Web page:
21. Stocka, Irena, Odkrycie Troi i świata Homera.
  22. Drzewiecki, Jerzy, Syn wyzwoleńca (accessed: May 6, 2022).
  23. Quintus Horatius Flaccus, Wybór poezji (accessed: May 6, 2022).
  24. Wąsowicz, Janina, Hippokrates i medycyna starożytna.
  25. Macaulay, Thomas Babington, Pieśni starorzymskie, trans. Paulina Klarfeldówna.
  26. Srebrny, Stefan, Co zawdzięczmy kulturze starożytnej.
  27. Kaczkowski, Stanisław, Na nutę Horacego (accessed: May 6, 2022).
  28. Hospodarewska, Joanna, Kuchnia starożytna.
  29. Dąmbska, Izydora, Platon.
  30. Ganszyniec, Ryszard, Metryka klasyczna.
  31. Lechicki, Czesław, M. Porcius Cato Starszy.
  32. Moraczewska, K, Bajka w starożytności.
  33. Ganszyniec, Ryszard, Wymowa łaciny.

The contents of the series are based on: Spis wydawnictw Filomaty oraz Spis rzeczy do Filomaty 1–83, Lwów: Administracja Filomaty, Lwów Uniwersytet, 1937, 23–24.

Available at: obc.opole.pl (accessed: May 6, 2022).


* Ryszard Ganszyniec, “List redaktora do filomaty”, Filomata 1 (1929): 46-48.



Prepared by Marta Pszczolińska, University of Warsaw, m.pszczolinska@al.uw.edu.pl


Male portrait

Jerzy Drzewiecki (Author)

Two people with this name were found, both quite unlikely candidates: a construction engineer 1878–1964 and an aircraft designer 1902–1990. If anyone can assist in identifying this author, please contact marta.pszczolinska@gmail.com


Sequels, Prequels and Spin-offs

Summary

Little Quintus lives in Venusia, in rural Apulia, on the southern Adriatic shore (on the heel of the boot-shaped Italian peninsula). His father, a freedman, decides to choose a school for him in Rome where nobody knows him and where he would be spared mocking or bullying because of his father’s origin, which would be unavoidable at a local school. The boy is very excited and grateful to him. In Rome, despite the harsh educational methods favoured by his teacher, Orbilius, Quintus wants to study hard to become a priest of the Muses.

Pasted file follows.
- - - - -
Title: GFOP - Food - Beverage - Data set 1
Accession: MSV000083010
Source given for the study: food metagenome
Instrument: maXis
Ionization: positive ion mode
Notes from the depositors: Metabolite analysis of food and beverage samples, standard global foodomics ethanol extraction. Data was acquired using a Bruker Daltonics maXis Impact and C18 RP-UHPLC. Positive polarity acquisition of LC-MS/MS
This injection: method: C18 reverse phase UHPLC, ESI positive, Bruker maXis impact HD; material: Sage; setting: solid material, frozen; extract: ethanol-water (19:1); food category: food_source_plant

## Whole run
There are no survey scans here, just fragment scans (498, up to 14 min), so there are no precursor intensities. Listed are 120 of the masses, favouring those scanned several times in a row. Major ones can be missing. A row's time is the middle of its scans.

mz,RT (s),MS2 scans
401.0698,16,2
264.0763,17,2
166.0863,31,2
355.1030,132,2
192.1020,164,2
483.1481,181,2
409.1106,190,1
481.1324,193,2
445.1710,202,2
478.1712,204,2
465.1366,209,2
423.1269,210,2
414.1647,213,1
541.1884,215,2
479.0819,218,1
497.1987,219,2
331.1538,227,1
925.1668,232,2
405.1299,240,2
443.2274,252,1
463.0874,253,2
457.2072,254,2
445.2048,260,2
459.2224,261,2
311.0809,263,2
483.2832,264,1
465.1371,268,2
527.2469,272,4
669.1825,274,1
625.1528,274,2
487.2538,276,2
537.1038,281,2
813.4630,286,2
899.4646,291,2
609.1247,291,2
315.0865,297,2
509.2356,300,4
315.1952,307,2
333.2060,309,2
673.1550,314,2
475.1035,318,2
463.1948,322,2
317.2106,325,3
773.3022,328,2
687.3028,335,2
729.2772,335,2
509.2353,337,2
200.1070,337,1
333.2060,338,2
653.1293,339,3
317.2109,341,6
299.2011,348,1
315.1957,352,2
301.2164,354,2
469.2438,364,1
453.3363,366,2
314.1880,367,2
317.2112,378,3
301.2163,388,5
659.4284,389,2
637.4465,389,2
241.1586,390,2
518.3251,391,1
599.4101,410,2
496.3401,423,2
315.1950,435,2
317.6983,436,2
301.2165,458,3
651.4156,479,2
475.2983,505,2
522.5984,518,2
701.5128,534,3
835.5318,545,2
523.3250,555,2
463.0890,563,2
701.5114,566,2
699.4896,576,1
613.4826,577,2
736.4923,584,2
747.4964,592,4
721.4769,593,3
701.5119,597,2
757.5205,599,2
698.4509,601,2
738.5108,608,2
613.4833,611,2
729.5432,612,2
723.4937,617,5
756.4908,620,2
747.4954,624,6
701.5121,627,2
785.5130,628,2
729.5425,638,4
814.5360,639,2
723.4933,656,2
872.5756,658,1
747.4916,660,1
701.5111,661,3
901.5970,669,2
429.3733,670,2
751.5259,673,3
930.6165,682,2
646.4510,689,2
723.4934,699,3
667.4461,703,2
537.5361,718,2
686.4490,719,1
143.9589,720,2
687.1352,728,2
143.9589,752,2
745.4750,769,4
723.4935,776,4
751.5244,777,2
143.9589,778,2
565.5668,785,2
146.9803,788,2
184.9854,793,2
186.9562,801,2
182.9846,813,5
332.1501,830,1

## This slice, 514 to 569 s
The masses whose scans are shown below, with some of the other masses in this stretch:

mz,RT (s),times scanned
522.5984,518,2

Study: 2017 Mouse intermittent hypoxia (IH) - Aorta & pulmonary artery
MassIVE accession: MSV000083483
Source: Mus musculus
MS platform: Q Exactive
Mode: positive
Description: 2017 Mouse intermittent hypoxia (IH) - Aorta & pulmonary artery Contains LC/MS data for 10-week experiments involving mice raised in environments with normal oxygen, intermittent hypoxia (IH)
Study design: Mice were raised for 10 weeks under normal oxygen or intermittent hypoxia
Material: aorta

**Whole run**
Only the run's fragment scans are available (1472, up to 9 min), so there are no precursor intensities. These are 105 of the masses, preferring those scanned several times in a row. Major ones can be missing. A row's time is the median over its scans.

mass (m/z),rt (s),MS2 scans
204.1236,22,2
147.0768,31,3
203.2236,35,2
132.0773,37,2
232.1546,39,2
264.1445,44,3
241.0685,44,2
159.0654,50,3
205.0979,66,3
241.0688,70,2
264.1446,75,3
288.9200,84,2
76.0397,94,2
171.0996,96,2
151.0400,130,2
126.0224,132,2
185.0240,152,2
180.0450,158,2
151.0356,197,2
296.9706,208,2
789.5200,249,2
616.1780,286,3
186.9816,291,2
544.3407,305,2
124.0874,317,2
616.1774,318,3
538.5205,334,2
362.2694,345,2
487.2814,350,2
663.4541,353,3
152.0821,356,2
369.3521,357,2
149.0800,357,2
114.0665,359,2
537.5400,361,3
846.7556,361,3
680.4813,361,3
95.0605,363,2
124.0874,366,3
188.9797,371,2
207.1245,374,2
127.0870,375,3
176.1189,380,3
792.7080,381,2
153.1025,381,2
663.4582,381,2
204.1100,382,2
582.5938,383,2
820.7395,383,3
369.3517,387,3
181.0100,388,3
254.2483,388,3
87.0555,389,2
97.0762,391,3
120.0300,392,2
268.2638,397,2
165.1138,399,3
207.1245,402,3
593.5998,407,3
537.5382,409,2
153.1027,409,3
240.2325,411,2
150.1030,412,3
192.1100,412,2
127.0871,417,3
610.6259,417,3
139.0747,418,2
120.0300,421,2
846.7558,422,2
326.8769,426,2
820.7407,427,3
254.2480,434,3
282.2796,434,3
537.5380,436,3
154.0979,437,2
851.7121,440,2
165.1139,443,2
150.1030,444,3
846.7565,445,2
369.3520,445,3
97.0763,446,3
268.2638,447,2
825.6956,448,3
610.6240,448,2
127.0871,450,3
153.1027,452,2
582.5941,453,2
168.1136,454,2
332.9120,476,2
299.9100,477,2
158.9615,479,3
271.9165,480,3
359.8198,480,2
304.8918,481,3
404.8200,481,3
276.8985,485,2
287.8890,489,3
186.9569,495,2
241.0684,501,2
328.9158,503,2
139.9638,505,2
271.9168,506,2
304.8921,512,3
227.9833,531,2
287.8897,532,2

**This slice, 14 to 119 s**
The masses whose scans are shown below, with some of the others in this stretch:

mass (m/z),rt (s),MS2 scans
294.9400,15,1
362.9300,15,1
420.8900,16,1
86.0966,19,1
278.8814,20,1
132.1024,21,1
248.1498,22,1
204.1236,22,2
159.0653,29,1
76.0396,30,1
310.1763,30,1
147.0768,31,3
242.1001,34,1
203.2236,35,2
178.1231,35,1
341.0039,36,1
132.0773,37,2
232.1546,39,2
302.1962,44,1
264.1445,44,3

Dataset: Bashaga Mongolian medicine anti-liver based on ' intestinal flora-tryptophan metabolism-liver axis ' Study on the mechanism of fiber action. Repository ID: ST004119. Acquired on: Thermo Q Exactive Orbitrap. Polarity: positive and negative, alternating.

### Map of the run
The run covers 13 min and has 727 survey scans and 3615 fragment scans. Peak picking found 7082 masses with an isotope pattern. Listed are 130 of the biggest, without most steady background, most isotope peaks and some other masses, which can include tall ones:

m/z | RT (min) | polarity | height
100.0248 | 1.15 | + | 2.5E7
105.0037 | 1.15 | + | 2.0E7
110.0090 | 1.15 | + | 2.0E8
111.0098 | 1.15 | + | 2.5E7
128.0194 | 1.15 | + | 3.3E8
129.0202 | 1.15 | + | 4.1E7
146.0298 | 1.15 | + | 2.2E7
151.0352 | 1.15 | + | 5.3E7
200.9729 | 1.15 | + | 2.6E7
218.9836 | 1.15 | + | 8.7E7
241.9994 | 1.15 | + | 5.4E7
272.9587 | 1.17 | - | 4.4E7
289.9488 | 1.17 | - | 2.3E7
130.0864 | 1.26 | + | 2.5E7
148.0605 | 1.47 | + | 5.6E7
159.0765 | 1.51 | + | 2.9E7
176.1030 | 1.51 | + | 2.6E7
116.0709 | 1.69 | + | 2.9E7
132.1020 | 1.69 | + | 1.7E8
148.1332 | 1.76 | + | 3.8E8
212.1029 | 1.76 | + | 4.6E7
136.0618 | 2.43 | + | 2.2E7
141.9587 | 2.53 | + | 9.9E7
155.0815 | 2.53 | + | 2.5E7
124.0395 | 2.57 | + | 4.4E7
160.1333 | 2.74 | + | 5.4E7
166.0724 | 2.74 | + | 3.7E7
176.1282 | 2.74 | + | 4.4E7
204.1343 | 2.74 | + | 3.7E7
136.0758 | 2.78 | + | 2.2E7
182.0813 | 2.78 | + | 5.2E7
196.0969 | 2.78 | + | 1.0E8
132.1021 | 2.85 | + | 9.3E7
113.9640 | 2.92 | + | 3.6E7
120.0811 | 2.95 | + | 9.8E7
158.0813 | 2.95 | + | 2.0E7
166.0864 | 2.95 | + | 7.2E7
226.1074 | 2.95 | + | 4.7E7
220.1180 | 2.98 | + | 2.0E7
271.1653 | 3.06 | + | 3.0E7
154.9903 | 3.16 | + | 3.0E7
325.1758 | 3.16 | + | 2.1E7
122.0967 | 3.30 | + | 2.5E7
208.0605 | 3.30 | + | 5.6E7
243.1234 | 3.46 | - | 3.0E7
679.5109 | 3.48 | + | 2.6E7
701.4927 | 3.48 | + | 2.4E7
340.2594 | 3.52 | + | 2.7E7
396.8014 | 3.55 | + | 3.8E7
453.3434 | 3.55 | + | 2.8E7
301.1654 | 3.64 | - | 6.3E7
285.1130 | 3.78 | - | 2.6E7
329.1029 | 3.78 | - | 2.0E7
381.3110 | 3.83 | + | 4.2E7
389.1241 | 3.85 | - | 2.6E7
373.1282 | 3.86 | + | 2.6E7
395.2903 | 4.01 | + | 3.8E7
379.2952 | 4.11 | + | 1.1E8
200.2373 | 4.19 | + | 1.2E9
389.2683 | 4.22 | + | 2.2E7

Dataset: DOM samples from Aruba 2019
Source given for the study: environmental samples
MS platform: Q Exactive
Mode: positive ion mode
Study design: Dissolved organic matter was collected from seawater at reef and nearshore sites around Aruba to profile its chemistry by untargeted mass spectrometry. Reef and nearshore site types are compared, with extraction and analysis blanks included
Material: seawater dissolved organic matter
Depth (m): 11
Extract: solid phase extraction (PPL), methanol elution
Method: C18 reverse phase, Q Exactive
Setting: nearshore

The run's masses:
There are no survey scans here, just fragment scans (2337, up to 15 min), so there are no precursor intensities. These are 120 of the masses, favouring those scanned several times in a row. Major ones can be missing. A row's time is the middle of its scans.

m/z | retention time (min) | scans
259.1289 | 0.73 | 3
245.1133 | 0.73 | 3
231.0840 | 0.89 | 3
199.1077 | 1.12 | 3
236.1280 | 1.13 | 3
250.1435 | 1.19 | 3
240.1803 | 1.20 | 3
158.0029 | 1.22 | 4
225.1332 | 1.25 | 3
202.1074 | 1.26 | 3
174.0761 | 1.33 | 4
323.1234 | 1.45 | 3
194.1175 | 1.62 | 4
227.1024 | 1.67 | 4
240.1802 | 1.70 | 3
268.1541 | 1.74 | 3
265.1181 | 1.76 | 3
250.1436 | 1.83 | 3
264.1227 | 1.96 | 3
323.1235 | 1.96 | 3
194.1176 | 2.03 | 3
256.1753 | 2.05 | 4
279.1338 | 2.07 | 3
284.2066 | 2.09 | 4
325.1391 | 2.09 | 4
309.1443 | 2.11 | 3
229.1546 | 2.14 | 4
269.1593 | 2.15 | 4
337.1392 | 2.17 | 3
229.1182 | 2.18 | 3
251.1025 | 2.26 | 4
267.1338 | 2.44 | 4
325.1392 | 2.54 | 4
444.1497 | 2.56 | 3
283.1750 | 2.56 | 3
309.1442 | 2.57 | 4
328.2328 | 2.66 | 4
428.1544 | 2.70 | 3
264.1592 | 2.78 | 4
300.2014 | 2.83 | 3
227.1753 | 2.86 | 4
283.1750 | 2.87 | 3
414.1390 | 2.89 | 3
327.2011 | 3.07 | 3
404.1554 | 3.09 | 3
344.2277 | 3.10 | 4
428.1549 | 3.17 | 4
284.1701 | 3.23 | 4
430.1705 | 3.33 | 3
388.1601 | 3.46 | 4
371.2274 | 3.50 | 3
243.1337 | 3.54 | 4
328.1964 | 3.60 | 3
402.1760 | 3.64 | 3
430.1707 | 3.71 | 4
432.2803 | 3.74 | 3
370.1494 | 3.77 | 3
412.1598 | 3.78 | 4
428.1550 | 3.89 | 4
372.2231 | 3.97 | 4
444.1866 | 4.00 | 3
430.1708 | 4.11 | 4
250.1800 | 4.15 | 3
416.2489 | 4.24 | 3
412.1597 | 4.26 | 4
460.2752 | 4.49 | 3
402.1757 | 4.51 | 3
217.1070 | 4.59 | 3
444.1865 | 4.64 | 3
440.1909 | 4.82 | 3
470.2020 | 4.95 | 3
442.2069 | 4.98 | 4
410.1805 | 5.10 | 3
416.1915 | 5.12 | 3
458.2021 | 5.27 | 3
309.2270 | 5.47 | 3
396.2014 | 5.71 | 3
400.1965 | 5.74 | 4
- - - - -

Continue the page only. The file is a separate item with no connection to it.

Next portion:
Years later, in 44 BC, he studies in Athens, and with his fellow students, he discusses various philosophical questions about life and later about the war that is coming upon them. Having heard that Brutus, one of Caesar’s assassins, came to Athens, the students decide to join his forces as defenders of the Roman Republic.

Young Horace deserts the battlefield of Philippi, his father dies, and his country estate is gone. He arrives in Rome, where he has to work as a scribe to make ends meet. One day, Rufus, an old friend met in the City by chance, introduces him to Virgil, who – impressed by his talent – intends to bring Horace to Maecenas’ circle. Despite an unfortunate first impression, Horace is given a second opportunity months later. He presents his Satires to Maecenas, who, amazed by the poems, invites him to Sabinum, where he had just bought an estate. Horace likes the rural life far away from politics in Sabinum. He is occasionally visited by friends, such as Thaliarchus, to whom he presents tablets with a new poem.

Horace visits Maecenas and Virgil in Rome. Caesar Augustus, tired by the duties of the high office, comes to spend time with them. They discuss poetry and listen to recitations. Horace and Virgil return home and have their final conversation before Virgil leaves for Greece. Virgil confesses that he would rather destroy the Aeneid than leave it unfinished. They say their goodbyes, not knowing it is the last time they see each other. The final scene shows the poet sitting in the moonlight on the base of a statue, writing Exegi monumentum.

Analysis

The booklet was published in an educational series aimed at 10 to 13 year old school students. In the 1930s, children in that age range would typically be familiar with some Latin (Latin was taught for 4 years in the secondary school curriculum). Students could extend school learning by the voluntary reading of the series. This particular booklet describes the life of Horace based on the clever use of direct or paraphrased quotations from the poet’s works.